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Lockdown Fathers and Time with Dad: Learning From the Pandemic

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Lockdown Fathers & Time with Dad: Learning from the pandemic

What can we learn from pandemic? What positives can we take away from it? I’ll tell you: According to new research from the fatherhood Institute, dads what increased opportunities to work flexibly and from home. The research shows men have learned from the experiences of the past 15 or so months and do not want to turn the clock back. They want to take on more childcare and responsibilities and remove some of the domestic burden from women.

Lockdown dads and time with dad. Father with child.
Casting my mind back to April 2020 when lockdown No.1 had just begun.

Something I’ve long said is that the pandemic has provided an opportunity to improve gender equality. Dads have spent a lot of time at home and despite some negative headlines and poorly-thought out commentary, there is no question many have been more involved with family life than ever before.

Men are reporting they have developed better relationships with their children because of time spent at home during the pandemic. Dads are saying they feel better placed to support their children’s education and they have spent more time on household tasks.

Crucially, fathers are explicitly saying they want to work flexibly in future. They want more options to work from home in order to continue being better fathers.

Should anyone be surprised?

For someone like myself, none of this comes as a surprise. It’s what I have been hearing from dads throughout the pandemic. Nonetheless, the Fatherhood Institute’s research, called Lockdown Fathers: The Untold Story is vitally important because it focuses on the impact on men and dads.

Producing a report is one thing. What needs to follow is action and so the Fatherhood Institute is also launching a campaign called Time With Dad (#TimeWithDad). The aim is to connect with employers, schools and parents and ‘build back’ from the pandemic in ways that will recognise and appreciate men’s responsibilities as caregivers.

Impact of the pandemic on women

In the interests of equality, it has to be stressed there is masses of research and data showing that much of the domestic burden has fallen on women since March 2020. Women have been more likely to lose their job or be furloughed. Some research has also shown that managers did more to keep in touch with male employees working from home, a clear sign that employers put more value on men’s labour.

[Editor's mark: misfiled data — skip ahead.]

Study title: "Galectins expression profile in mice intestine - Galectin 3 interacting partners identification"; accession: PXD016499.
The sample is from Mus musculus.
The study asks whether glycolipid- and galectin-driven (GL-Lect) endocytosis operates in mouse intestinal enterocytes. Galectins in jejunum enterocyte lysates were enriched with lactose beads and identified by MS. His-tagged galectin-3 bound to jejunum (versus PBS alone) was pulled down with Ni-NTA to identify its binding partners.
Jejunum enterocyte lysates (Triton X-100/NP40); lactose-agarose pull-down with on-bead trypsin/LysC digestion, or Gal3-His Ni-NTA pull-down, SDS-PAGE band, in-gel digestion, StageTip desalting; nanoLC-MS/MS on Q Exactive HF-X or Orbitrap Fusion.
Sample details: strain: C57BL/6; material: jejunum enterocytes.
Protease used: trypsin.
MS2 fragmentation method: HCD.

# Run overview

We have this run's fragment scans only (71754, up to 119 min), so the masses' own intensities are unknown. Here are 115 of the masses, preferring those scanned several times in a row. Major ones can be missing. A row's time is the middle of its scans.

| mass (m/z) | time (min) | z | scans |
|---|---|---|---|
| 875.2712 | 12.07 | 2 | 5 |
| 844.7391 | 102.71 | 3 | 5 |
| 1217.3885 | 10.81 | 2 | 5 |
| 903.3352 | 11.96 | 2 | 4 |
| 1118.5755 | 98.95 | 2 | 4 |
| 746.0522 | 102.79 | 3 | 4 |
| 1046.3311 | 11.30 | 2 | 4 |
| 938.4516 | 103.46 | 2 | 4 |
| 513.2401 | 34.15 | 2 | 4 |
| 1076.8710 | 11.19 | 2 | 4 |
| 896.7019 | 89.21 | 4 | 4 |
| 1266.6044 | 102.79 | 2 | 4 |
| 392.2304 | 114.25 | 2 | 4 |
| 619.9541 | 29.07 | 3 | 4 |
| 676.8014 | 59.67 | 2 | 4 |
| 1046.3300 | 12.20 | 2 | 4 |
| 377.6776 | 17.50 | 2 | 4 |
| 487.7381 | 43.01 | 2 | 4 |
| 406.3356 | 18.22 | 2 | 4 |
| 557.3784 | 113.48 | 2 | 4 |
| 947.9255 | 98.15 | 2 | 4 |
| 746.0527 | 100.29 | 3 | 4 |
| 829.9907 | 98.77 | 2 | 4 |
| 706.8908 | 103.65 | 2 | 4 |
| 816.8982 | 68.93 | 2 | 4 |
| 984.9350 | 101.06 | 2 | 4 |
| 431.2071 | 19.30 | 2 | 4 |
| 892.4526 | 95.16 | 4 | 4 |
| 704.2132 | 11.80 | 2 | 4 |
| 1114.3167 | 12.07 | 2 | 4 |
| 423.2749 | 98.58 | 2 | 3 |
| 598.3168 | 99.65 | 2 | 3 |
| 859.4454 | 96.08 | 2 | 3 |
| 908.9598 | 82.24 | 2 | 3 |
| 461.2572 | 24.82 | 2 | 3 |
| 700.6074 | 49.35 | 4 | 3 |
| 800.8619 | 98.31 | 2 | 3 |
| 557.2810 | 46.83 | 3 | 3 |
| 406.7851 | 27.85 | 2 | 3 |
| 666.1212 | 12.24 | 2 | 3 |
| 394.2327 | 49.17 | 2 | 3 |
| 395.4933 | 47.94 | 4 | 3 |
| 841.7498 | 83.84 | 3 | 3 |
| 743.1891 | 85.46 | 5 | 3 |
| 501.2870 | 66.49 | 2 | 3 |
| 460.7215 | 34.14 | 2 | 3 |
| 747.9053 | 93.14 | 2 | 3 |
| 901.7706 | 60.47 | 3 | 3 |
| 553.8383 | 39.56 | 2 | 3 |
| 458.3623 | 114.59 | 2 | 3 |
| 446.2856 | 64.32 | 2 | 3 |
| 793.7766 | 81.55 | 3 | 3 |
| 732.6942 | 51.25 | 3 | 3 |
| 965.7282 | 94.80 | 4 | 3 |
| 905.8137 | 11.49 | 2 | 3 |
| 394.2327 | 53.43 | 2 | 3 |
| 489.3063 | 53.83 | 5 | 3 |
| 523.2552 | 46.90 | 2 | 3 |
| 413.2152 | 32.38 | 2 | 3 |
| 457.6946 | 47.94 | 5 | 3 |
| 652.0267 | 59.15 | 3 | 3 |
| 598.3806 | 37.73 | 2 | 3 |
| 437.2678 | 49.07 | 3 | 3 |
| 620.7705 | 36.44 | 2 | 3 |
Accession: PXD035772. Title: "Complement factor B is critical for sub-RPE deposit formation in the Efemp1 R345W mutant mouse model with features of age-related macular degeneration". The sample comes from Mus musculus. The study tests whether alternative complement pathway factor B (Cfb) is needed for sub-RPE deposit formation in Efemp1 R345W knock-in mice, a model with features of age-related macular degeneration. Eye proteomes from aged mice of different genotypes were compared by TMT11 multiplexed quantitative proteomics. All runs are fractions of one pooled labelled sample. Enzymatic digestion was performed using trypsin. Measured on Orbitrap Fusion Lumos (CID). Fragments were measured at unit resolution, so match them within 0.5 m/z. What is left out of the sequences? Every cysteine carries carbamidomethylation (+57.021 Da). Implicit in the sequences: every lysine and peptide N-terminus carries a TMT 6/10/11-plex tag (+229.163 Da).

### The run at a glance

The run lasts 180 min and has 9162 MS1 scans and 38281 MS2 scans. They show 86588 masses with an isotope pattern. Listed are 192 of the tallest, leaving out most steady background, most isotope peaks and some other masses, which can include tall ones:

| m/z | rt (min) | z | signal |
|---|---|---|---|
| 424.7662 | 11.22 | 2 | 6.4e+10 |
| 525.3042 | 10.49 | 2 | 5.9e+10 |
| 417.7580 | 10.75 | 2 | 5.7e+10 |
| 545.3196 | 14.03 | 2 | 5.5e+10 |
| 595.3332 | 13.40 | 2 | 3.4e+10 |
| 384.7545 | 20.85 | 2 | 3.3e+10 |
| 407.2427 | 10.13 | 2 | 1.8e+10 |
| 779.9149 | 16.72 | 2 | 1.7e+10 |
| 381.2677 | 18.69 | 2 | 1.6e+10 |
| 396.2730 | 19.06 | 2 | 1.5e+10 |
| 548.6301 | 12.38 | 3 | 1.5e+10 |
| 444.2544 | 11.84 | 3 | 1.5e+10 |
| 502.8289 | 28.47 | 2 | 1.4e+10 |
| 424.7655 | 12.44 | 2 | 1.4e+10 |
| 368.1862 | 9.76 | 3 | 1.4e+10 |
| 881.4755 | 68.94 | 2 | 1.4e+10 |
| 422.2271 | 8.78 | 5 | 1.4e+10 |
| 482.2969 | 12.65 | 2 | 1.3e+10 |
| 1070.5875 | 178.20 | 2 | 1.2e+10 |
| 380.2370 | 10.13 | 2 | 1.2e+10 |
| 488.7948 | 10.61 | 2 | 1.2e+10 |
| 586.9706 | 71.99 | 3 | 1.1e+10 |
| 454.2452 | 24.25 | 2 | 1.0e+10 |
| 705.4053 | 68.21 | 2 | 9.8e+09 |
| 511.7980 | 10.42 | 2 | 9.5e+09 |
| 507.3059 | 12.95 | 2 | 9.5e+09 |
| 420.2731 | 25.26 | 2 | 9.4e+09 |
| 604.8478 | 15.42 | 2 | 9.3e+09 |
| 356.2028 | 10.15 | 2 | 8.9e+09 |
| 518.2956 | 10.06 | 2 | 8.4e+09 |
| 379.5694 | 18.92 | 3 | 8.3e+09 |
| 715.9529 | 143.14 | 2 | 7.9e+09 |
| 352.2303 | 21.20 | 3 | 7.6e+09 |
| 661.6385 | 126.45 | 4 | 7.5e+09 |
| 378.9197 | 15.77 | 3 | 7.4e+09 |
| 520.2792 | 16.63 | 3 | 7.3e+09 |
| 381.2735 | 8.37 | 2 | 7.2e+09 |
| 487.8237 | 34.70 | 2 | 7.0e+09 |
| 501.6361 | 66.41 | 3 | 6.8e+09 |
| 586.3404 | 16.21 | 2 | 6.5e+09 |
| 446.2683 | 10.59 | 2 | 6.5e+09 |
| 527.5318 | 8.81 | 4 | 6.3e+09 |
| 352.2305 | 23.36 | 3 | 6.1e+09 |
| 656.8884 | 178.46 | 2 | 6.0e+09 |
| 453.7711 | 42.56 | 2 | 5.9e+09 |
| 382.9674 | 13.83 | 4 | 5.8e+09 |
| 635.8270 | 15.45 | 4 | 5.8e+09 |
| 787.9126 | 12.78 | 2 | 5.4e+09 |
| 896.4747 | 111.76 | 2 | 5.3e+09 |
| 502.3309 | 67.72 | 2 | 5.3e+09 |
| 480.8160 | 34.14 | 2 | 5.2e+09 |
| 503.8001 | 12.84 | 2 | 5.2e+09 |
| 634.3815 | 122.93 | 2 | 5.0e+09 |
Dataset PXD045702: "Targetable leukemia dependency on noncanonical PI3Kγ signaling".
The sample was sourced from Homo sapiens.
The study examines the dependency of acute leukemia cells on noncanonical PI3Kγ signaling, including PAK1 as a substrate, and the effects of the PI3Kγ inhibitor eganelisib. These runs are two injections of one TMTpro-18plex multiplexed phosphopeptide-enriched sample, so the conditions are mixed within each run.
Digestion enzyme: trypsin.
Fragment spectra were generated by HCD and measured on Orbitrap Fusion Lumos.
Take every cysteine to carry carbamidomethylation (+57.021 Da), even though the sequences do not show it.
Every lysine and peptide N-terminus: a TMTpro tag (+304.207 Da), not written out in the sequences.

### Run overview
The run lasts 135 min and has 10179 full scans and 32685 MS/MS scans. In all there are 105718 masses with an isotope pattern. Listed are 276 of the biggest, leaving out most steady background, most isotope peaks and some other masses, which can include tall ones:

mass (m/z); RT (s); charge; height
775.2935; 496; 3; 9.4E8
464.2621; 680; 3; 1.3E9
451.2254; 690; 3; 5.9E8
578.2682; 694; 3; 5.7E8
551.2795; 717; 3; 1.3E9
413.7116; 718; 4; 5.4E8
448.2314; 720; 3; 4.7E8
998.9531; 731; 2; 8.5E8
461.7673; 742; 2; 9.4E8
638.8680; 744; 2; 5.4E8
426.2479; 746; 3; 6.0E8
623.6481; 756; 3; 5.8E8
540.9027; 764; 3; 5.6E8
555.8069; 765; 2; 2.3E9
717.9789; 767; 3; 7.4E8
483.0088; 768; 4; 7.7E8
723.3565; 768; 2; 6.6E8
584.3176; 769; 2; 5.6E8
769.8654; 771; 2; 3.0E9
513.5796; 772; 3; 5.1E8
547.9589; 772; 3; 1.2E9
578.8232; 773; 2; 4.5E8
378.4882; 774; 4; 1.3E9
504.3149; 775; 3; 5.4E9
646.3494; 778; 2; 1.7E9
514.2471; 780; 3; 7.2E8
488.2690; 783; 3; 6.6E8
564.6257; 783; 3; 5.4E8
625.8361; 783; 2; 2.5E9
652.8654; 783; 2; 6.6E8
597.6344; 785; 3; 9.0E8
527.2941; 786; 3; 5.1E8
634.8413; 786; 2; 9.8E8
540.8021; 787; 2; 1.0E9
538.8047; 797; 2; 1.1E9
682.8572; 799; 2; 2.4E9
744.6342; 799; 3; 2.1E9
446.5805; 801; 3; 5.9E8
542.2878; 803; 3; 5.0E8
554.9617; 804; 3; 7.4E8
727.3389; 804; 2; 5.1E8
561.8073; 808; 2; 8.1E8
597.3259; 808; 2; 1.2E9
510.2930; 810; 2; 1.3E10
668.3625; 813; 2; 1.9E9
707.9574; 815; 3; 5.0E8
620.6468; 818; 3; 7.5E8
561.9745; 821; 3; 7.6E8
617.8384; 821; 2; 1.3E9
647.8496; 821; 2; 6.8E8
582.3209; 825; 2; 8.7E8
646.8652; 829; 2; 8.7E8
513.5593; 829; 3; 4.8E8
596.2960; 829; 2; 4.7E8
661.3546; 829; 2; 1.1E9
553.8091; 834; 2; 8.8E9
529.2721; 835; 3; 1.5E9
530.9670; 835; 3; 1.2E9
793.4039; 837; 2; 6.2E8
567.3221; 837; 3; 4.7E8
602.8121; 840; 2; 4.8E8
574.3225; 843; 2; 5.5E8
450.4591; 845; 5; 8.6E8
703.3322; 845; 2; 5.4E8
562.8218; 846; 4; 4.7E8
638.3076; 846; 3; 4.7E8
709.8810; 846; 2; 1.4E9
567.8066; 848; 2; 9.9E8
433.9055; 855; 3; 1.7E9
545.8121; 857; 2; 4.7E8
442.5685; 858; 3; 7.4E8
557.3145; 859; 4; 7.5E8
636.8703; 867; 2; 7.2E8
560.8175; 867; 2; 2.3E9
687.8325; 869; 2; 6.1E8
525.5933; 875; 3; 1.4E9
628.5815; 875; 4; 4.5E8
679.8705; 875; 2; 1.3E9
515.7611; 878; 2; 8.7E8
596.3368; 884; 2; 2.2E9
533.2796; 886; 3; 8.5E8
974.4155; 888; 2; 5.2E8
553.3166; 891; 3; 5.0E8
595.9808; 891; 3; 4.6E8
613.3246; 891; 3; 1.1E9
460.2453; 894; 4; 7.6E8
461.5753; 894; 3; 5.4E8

There is also a line of thought that women could experience a longer-term, negative impact as a result of the pandemic. As women are more likely to work flexibly or part time, there is a possibility women will continue to work remotely whereas men will be expected to be present in the workplace. If this happened, workplaces could become predominantly or exclusively male environments and that would be a dreadful outcome taking the world back 40 or 50 years.

Highlights from the Lockdown Fathers report

Lockdown Fathers: The Untold Story, was carried out with 2,000 men. Backing the research was the fatherhood Institute, plus the Nuffield Foundation and Britain Thinks. What makes it stand out is that it focuses solely on dads.

The study found that:

  • 78% of partnered dads spent more time with their children
  • 68% of partnered dads spent time on remote schooling and homework and 58% spent more time on cleaning, laundry and cooking
  • 61% of partnered fathers reported having a better understanding of their children. Around 3%, meanwhile, reported closeness and understanding deteriorating
  • Black, Asian and mixed-heritage fathers reported feeling even closer to their children (71%) compared white fathers (61%).

The full report can be found here on the Fatherhood Institute website. It’s worth taking a look at as it goes much further than these highlights and explores the impact on separated fathers as well as considering other issues affecting dads.

Time With Dad

A sparkly new report is one thing. It’s the #TimeWithDad campaign that will hopefully lead to real change.

Change will be required to cement in the positive impacts of lockdown and ensure men take on more of the childcare responsibility and domestic burden from women.